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Corporations have been working with the right wing to weaponize the First Amendment for decades

Free speech is now guaranteed only for those who can afford it


Lucian K. Truscott IV
August 4, 2018 12:15PM (UTC)

On the last day of its term in June, the Supreme Court handed down two decisions on free speech grounds damaging to unions and abortion rights. In one decision, they overturned California’s law requiring so-called “crisis pregnancy centers” to provide clients with information about abortion.

In the second decision, they ruled that government workers who choose not to join unions may not be required to pay dues to the union because that would require them to subsidize speech by the union with which they might disagree.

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In her dissent, Justice Elena Kagan accused the court’s conservative 5-4 majority of “weaponizing the first amendment” in coming to its conclusions. The New York Times reported that “The two decisions were the latest in a stunning run of victories for a conservative agenda that has increasingly been built on the foundation of free speech. Conservative groups, borrowing and building on arguments developed by liberals, have used the First Amendment to justify unlimited campaign spending, discrimination against gay couples and attacks on the regulation of tobacco, pharmaceuticals and guns.”

But perhaps the most damaging Supreme Court decision handed down on First Amendment grounds was Citizens United v Federal Election Commission, which found in 2010 a right to unlimited spending by corporations and unions and other organizations on campaign advertising. Citizens United is a conservative non-profit political action organization headed up by David Bossie, who took a leave from the group in 2016 to serve as deputy campaign manager on the Trump campaign. They were attempting to screen “Hillary: The Movie,” shortly before the Democratic primary for president. The movie was a typical right-wing diatribe filled with disinformation, exaggerations and lies. Citizens United v FEC found as unconstitutional the campaign law banning the broadcast of “electioneering communication” 30 days before a primary, or 60 days before a general election.

Essentially, the Supreme Court found that money is speech, and corporations have free speech rights too. As Mitt Romney famously said at the Iowa State Fair in 2011 when he was running for president, “Corporations are people, my friend.” It was perhaps the purest expression of a theory long held by conservatives and business interests. What people don’t realize is that it grew out of cigarettes and the tobacco industry’s frustrations in marketing their poison.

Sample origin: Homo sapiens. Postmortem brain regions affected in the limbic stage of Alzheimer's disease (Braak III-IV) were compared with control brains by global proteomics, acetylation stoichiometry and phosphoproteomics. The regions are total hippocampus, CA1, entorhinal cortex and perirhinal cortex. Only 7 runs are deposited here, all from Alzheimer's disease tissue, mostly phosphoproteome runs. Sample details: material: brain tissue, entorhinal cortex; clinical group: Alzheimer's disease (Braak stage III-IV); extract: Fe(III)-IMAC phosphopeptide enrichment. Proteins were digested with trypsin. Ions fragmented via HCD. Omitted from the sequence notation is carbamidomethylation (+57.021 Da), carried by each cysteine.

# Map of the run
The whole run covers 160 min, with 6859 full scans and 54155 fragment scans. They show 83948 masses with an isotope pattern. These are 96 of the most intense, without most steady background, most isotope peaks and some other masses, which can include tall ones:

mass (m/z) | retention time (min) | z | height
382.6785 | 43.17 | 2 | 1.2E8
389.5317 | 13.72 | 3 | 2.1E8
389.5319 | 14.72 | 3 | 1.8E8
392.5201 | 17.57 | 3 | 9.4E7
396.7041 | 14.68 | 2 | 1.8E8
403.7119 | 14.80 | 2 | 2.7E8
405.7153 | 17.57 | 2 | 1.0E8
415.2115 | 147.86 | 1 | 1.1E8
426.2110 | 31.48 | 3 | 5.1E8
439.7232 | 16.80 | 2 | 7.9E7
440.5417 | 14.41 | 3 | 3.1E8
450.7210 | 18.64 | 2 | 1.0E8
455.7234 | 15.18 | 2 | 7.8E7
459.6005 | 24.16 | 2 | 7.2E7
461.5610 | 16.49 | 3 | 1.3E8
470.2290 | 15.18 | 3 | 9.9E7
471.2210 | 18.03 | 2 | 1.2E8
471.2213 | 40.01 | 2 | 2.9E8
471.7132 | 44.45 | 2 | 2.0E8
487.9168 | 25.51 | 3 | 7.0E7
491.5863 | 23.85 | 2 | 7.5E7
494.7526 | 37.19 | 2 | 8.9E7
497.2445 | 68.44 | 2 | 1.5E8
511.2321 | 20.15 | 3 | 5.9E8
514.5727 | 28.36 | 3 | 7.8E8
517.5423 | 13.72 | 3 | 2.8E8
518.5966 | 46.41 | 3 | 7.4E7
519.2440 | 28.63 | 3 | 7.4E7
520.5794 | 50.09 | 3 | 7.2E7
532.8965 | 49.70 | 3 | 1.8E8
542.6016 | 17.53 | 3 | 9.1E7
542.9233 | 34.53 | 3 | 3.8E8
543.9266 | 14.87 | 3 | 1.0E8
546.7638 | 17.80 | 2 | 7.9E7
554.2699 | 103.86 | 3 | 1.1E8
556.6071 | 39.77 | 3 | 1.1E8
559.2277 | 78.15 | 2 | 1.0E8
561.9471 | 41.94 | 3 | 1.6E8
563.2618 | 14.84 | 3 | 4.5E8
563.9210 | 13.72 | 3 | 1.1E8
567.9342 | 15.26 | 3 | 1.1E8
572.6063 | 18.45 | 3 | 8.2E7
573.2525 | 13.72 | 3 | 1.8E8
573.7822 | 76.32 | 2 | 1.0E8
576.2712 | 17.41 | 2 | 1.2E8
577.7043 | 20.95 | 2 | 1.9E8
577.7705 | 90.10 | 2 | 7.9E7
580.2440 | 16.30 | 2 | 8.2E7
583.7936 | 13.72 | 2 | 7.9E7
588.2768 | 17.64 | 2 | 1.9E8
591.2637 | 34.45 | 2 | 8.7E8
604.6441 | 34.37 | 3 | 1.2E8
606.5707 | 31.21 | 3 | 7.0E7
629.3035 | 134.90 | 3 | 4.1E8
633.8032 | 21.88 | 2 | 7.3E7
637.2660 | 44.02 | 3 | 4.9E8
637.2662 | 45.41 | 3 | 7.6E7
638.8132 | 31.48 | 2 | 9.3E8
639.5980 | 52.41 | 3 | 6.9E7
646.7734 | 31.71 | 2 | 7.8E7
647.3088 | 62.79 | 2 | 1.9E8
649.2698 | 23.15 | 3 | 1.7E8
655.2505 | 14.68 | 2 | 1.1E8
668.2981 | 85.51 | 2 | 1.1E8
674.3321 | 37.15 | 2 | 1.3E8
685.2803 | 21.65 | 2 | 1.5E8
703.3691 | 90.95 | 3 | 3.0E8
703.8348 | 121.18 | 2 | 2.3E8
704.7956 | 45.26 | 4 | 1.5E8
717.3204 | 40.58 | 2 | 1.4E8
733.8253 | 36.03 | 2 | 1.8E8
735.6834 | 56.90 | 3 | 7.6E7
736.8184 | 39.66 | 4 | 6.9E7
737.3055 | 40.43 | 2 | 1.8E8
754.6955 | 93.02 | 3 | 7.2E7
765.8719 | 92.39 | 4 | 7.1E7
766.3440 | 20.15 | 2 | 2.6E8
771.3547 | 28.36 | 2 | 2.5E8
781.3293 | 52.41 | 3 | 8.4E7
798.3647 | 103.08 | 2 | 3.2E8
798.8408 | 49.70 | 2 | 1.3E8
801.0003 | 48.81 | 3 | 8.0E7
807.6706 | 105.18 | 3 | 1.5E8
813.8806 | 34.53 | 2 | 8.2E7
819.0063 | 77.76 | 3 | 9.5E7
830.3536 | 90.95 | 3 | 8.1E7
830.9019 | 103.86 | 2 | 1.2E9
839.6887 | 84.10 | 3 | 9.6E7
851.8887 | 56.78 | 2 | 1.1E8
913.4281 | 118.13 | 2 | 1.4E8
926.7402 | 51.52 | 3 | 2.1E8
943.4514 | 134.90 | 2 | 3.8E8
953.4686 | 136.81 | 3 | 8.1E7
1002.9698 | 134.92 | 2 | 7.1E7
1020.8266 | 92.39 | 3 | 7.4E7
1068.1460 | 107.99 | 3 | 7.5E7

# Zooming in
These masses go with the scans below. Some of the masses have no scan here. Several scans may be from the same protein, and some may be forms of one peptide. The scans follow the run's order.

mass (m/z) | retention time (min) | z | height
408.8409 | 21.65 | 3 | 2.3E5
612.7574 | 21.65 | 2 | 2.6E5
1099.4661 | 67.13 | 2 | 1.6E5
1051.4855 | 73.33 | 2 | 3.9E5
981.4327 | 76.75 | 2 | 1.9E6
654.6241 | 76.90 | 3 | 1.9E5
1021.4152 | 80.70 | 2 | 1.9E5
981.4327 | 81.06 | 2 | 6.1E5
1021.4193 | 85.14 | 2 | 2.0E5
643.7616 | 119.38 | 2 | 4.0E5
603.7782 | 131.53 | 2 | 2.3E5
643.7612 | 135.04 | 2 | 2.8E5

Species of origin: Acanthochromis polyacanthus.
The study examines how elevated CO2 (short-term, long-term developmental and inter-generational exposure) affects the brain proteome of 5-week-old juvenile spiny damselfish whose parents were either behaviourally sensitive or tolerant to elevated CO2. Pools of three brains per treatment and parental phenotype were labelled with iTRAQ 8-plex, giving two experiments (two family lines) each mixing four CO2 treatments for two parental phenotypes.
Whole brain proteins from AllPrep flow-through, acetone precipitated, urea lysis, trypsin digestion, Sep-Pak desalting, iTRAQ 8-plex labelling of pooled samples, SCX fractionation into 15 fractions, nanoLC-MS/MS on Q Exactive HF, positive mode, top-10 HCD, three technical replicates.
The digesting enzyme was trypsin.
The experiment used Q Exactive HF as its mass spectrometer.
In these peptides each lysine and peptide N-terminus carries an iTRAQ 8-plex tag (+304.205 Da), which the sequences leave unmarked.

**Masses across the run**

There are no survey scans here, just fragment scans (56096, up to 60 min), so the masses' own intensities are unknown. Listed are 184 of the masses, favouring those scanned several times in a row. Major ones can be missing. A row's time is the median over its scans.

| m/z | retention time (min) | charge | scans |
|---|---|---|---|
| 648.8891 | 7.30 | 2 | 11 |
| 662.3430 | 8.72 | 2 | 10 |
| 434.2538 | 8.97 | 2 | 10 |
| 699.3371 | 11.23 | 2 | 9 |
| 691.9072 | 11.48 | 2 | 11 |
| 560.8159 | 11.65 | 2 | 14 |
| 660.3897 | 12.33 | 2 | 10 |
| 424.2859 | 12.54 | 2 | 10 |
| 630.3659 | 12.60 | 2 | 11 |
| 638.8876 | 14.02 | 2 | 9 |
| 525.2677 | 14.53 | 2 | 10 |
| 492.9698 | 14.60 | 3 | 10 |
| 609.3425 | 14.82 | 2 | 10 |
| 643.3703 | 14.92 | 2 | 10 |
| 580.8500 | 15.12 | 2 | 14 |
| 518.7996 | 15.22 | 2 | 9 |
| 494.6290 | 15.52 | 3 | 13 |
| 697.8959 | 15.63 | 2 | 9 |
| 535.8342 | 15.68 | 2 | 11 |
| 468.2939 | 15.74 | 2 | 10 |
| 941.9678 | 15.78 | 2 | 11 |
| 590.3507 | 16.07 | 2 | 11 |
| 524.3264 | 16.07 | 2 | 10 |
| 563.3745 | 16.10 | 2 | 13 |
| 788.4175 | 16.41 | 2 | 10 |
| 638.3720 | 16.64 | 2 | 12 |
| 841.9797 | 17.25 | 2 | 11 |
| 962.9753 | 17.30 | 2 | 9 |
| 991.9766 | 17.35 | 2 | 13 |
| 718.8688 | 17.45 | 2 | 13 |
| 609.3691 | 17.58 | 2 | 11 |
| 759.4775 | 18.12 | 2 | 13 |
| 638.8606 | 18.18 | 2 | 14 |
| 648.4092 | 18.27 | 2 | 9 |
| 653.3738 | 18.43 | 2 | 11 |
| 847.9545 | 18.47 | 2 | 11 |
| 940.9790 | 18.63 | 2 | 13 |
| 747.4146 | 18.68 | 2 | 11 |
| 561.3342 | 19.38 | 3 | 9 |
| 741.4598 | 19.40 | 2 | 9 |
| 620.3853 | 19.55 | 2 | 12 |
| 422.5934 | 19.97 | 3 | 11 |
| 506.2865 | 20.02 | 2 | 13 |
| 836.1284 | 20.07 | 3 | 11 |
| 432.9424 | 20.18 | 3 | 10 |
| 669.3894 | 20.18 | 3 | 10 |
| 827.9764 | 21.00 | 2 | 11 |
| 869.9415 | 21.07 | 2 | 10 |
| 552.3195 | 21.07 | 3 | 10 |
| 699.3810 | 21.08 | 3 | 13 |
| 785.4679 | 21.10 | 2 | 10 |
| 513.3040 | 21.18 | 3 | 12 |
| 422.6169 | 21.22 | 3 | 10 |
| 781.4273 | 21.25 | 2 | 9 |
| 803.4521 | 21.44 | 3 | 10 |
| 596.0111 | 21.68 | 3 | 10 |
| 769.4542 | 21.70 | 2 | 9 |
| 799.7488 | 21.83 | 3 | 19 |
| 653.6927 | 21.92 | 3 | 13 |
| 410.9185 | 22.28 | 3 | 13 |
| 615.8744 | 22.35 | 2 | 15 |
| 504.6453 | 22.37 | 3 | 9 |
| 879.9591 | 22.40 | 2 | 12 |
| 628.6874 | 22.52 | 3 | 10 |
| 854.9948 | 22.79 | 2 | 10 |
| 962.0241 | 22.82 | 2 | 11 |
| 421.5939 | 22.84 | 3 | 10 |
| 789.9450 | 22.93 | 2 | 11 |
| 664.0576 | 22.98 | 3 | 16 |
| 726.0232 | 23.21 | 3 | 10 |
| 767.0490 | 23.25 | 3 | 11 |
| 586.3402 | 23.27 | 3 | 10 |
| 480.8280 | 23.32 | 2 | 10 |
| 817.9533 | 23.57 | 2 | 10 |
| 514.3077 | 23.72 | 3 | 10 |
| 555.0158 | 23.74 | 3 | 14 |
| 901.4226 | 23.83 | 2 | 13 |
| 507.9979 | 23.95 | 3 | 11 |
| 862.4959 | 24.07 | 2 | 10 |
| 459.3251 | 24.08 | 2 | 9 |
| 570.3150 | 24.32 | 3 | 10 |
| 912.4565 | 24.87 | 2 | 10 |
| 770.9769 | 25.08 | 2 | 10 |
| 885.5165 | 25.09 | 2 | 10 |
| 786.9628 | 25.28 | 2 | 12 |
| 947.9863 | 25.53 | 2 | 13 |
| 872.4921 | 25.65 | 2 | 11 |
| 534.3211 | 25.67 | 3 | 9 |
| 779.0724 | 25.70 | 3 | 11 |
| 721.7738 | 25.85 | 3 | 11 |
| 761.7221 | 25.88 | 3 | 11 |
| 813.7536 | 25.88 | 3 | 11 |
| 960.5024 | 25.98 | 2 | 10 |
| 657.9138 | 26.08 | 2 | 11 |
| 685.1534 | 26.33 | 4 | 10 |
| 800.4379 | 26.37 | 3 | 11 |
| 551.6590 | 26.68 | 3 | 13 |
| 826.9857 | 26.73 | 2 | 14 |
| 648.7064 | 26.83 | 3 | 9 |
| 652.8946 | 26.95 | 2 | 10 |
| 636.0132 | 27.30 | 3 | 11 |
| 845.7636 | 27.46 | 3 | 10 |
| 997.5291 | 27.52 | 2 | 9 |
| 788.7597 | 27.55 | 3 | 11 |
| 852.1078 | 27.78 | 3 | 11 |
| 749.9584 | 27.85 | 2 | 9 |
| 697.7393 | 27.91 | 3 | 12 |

In 1970, that well-known leftie radical Richard Nixon signed a law banning cigarette advertising on television and radio. Until that time, the television airwaves were so smoky with cigarette advertising you could barely see the screen. The tobacco companies took their campaigns to print media, flooding newspapers and magazines with cigarette advertising.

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Meanwhile, they continued their campaign of lies to the American public about the dangers of smoking. They maintained that nicotine was not addictive and that smoking didn’t cause cancer or heart disease. They established front groups that provided “scientific” evidence to support their claims even in the face of mounting evidence that smoking cigarettes was absolutely a danger to your health.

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But distributing their lies about smoking by public relations alone wasn’t good enough for them. They began to seek some way to find a right to advertise their products.

In 1992, the R.J. Reynolds Tobacco Company held a conference on the First Amendment at the Harriman Conference Center. They invited corporate executives and conservative legal eagles like 9th Circuit Court of Appeals Judge Alex Kozinski (who retired from the bench last year after numerous claims accusing him of sexual harassment). They wanted some “liberals” at the conference, so they also invited First Amendment scholar Floyd Abrams, who at that time represented The New York Times, and Hugo Black, an entertainment lawyer in Los Angeles who was the grandson of Supreme Court Justice Hugo Black. I was a client of young Hugo’s, and they were looking for another “liberal” at the conference, so they invited me. I was at the time working as a screenwriter in Hollywood.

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The conference was an R.J. Reynolds production, so they flew us to New York on MGM Grand Air, which at the time was an ultra-luxury mini-airline that flew a couple of 727s that had been outfitted inside like private jets with leather sofas, huge swivel chairs, dining room tables and a bar. They picked us up at JFK and flew us up to the Arden House center on an R.J. Reynolds helicopter.

The Harriman estate was a huge old stone mansion located on top of a hill on the border of Harriman State Park, a lush 10,000 acre spread near Harriman, New York, about 50 miles from New York City. We were put up in huge rooms at the estate and wined and dined at an introductory dinner in the estate’s massive ballroom.

The next day, the conference on the First Amendment was held in an out-building on the estate. About 20 of us were seated at tables in a square. White-jacketed waiters served coffee and pastries. Outside, through leaded glass windows, could be seen grassy, rolling lawns and thick forests.